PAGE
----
Your online identity, social and other accounts should be treated with care. This means regularly checking settings, post history, ad tracking options, etc. Not only do social networks often add settings, but sometimes modify existing ones. But this is where an app called Jumbo Privacy can help.
The concept of Jumbo is pretty straightforward – it scans your online accounts and makes recommendations based on security and privacy on how to make your accounts and identity more secure. It looks for things like two-factor authentication and ad tracking settings and can help you configure those things if they aren’t already. It can also automatically archive old messages on many social networks.
These scans occur regularly and automatically, and every option you have enabled will be checked and / or executed. For example, if you tell the app to delete your Facebook searches or archive old messages on Facebook Messenger, these things will automatically happen without any interaction required. I personally use it to archive and delete six month old Tweets, which Jumbo does every night.
Jumbo Privacy covers a host of services including Facebook, Twitter, Instagram, Messenger, Google, YouTube, LinkedIn, Amazon, and Alexa. It can also scan the web for data breaches, as well as block built-in and online trackers. The different networks and options are separated by different paid levels: Plus and Pro. The Plus plan covers most networks and data breach analysis. The Pro plan adds dark web analytics for credit card numbers, your social security number, LinkedIn coverage, and in-app / online tracker blocking.
Jumbo uses a unique ‘pay what you think is fair’ method for these pricing tiers, with the Plus plan ranging from $ 3.99 to $ 8.99 per month, and the Pro plan ranging from $ 9.99 to $ 15. , $ 99 per month. There is also a free trial so you can see what it really is before you sign up.
Granular settings, but they can be difficult to understand at first
If I told you that the app is super intuitive, I would be lying. It’s not. The setup process is guided and adding accounts is pretty straightforward, but once you get past it it gets a bit murky. Pressing an entry gives a few options: Scan Now, Settings, Disconnect, and Cancel.
Now you might think “Settings” is where you need to change, uh, the settings for that specific service. But it’s not. This is where you choose whether or not to archive posts. The actual settings can be found under the “Scan now” button. It’s weird and easy to forget if you don’t use the app very often, which kind of is the idea.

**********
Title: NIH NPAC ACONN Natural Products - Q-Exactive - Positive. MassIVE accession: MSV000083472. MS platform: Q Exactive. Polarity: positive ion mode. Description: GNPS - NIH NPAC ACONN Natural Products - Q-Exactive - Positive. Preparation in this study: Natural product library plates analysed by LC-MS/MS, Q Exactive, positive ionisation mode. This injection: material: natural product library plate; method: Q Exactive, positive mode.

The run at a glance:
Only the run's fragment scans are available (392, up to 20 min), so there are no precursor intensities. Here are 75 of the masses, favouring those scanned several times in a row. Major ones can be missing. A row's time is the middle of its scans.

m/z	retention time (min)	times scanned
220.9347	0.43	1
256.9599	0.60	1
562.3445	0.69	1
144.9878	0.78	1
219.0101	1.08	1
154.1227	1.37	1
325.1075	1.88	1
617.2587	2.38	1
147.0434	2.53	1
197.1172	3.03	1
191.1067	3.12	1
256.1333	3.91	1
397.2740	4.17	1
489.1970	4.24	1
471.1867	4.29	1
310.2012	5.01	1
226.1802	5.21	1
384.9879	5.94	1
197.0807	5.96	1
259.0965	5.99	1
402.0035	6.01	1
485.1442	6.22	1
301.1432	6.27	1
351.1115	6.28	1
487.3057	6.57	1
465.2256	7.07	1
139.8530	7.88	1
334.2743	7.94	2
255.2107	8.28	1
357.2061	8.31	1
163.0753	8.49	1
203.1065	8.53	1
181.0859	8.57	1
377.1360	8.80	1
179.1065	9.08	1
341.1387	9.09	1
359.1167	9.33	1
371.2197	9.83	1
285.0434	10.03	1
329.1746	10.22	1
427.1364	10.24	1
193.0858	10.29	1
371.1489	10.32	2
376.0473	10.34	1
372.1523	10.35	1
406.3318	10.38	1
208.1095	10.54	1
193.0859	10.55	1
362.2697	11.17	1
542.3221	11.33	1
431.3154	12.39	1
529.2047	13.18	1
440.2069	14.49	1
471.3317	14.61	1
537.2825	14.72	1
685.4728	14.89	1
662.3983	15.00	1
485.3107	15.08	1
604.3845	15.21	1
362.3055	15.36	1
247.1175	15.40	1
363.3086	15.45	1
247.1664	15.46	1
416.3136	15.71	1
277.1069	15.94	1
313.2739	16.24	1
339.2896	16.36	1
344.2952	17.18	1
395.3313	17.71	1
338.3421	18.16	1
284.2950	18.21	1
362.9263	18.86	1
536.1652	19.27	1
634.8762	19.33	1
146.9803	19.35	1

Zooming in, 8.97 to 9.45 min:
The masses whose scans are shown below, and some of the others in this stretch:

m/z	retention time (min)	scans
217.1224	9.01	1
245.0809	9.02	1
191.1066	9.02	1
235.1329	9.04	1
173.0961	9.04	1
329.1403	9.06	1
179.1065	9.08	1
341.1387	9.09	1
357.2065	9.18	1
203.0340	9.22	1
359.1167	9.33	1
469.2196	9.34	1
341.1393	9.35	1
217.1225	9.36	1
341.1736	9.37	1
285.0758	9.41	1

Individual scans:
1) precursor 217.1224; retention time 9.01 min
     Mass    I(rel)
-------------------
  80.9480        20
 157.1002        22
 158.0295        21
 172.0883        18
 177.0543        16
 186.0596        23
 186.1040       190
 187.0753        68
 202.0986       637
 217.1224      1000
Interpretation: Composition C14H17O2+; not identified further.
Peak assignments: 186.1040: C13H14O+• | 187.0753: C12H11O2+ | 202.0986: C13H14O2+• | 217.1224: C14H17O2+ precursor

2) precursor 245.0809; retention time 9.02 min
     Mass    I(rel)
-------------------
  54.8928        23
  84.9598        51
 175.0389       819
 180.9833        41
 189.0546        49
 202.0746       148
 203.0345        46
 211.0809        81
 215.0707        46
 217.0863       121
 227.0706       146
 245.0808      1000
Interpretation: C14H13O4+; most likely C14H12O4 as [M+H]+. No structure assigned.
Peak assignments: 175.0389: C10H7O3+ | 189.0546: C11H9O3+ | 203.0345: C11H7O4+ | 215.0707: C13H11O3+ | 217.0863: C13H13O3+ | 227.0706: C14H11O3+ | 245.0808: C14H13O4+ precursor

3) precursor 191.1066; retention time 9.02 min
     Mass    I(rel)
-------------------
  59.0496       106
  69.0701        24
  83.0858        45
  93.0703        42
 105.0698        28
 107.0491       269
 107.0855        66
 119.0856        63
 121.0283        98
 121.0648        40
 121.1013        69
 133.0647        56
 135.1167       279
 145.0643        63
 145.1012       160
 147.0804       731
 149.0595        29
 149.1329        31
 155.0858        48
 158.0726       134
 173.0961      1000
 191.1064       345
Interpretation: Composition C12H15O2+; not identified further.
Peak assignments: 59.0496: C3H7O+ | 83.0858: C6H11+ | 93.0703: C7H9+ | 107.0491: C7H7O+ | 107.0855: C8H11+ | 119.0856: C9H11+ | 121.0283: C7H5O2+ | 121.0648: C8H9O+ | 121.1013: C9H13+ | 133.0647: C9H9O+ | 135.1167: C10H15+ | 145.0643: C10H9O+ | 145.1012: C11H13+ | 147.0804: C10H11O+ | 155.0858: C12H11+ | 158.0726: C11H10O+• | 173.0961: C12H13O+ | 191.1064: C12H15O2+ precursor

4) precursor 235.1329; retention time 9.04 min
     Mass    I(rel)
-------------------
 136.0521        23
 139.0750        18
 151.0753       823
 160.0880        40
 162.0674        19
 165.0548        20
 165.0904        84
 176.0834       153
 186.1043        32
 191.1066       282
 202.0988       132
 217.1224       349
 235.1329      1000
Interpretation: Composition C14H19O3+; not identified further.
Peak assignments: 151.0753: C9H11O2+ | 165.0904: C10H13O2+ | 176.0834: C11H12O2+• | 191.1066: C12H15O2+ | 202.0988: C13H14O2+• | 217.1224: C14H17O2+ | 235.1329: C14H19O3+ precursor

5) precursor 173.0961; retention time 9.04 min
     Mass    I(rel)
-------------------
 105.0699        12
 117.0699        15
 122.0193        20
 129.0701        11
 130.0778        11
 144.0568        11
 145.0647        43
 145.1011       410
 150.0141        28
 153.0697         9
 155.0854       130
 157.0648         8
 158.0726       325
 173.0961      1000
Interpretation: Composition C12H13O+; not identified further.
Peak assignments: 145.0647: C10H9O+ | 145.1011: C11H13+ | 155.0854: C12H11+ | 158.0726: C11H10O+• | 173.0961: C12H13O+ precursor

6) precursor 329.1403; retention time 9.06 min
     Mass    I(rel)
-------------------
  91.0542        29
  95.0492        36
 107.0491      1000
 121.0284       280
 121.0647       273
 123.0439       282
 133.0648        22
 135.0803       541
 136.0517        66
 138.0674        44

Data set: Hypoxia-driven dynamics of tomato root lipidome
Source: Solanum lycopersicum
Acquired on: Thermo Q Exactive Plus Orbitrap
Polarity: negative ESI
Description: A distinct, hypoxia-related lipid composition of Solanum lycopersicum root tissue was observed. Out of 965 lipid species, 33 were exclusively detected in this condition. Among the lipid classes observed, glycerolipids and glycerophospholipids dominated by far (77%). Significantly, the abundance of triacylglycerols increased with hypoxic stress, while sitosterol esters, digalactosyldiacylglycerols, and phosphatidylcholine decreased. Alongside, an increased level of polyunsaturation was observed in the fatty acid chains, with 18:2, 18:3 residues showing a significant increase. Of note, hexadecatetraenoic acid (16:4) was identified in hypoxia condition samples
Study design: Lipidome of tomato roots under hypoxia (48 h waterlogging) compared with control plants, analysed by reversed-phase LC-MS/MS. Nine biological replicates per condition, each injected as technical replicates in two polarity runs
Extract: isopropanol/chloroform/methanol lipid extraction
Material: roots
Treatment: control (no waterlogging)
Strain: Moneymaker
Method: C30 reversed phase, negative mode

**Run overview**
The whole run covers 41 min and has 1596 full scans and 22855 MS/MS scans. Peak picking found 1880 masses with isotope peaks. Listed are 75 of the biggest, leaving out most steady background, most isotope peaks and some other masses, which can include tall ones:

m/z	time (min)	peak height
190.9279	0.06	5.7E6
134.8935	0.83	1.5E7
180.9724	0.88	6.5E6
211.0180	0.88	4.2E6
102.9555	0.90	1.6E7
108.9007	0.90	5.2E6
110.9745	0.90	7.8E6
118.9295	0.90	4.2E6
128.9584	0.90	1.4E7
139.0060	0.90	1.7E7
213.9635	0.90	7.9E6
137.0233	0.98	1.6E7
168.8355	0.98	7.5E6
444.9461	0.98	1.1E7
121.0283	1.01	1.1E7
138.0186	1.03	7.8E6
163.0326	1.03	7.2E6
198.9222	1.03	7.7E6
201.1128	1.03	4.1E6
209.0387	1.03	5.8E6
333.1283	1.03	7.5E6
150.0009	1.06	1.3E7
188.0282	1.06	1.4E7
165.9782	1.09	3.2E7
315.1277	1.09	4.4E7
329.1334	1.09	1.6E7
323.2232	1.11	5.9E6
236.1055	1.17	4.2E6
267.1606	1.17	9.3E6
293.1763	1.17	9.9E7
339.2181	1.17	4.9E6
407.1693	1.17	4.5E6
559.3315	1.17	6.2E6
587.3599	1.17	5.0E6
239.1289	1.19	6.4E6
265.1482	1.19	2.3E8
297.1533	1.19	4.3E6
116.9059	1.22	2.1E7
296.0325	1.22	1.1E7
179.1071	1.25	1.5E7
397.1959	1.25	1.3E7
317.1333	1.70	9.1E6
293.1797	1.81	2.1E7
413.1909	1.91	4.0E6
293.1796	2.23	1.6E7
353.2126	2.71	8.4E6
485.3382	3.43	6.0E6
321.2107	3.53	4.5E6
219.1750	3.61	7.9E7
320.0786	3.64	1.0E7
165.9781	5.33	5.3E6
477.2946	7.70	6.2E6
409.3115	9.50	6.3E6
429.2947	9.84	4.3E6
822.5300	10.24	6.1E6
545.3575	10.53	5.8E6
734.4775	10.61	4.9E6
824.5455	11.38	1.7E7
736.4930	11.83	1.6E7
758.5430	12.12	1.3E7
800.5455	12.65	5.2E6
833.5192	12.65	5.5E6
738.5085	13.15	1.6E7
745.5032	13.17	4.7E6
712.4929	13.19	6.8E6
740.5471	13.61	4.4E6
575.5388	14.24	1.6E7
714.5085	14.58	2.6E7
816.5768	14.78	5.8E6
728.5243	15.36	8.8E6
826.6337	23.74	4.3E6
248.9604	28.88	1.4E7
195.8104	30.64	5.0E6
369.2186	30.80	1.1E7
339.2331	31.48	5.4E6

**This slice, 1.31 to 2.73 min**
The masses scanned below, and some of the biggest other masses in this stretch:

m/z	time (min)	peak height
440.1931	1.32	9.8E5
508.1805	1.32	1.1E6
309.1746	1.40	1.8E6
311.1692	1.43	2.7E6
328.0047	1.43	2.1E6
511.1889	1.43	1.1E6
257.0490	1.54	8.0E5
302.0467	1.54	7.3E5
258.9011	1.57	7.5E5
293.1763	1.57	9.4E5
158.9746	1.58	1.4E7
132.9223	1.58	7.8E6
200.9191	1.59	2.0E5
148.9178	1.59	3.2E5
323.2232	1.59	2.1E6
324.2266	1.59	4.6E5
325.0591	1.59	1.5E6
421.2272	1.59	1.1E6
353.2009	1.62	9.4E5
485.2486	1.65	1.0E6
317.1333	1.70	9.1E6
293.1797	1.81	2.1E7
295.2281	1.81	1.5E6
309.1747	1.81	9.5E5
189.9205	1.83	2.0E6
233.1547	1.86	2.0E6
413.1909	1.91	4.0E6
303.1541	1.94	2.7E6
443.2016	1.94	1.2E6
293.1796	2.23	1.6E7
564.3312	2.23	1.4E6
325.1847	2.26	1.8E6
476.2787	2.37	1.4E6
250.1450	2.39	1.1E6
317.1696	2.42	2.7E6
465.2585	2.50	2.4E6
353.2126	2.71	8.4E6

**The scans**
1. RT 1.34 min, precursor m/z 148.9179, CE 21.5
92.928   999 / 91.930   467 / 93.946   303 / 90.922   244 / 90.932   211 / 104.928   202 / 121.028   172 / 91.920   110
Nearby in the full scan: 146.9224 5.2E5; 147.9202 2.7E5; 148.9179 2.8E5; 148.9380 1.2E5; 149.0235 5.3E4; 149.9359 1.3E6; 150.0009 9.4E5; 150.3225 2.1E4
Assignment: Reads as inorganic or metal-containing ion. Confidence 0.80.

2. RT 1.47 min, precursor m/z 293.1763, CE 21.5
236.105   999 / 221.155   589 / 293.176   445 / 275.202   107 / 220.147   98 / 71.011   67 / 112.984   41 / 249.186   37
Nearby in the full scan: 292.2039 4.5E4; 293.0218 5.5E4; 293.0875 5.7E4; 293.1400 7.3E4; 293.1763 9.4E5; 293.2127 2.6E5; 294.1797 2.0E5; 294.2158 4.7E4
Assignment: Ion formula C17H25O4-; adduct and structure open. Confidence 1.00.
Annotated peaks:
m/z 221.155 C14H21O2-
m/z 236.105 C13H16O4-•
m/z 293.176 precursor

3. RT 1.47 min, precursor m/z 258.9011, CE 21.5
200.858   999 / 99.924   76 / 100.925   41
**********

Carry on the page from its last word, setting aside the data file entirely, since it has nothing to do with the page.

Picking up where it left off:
But once you’ve figured out which button does what, it’s not that bad. Under the Scan Now options, you can see everything the app is capable of. On Facebook, for example, you can automatically delete searches, block advertisers, archive posts, set up two-factor authentication, block ad tracking, and hide your relationship status. Not all social media options will have the same settings, but it does give you an idea of what you can do with Jumbo.
The Archive option might actually be my favorite thing about Jumbo, however. Basically Jumbo has its own cloud storage for paid users, so when you use it to automatically delete posts from your various accounts, it backs them up to your Jumbo Vault. This is a great way to keep your old posts for later reflection without leaving them for everyone to have. I appreciate this, although I wish there was an option to use a third-party cloud storage provider, like Google Drive. I prefer to keep my backed up social data in the same place as other backed up data.
Initially, it didn’t offer the granular controls I really wanted – you could only delete tweets from the past three months, for example – but has since grown in a very significant way. Now you can choose the period you want to archive, whether it is years, months or days. So if you want to clean up your Twitter or Instagram feeds every week, you can.
Speaking of Vault, it also has its own authenticator, namely Authy or Microsoft Authenticator, built in. If you use Jumbo to set up two-factor authentication on one of your online accounts, it may use its own authenticator. all in one place. It’s a great option for anyone who hasn’t already invested in another authenticator app and looking to boost their security online.
To make sure all your data in Jumbo is safe, you can configure the app to lock with biometrics, so Face ID or fingerprint scanning depending on whether you are using an iPhone or Android. , which I recommend that you activate. After all, what’s the point in trying to protect your data if you don’t protect the application that protects your data? Or something.
I have been using Jumbo for several months and have found it extremely valuable. The settings that I used to monitor manually are now automated, which is not only one less thing I have to remember, but it also gives me the peace of mind that I am protected. I think it’s worth a few dollars a month, isn’t it?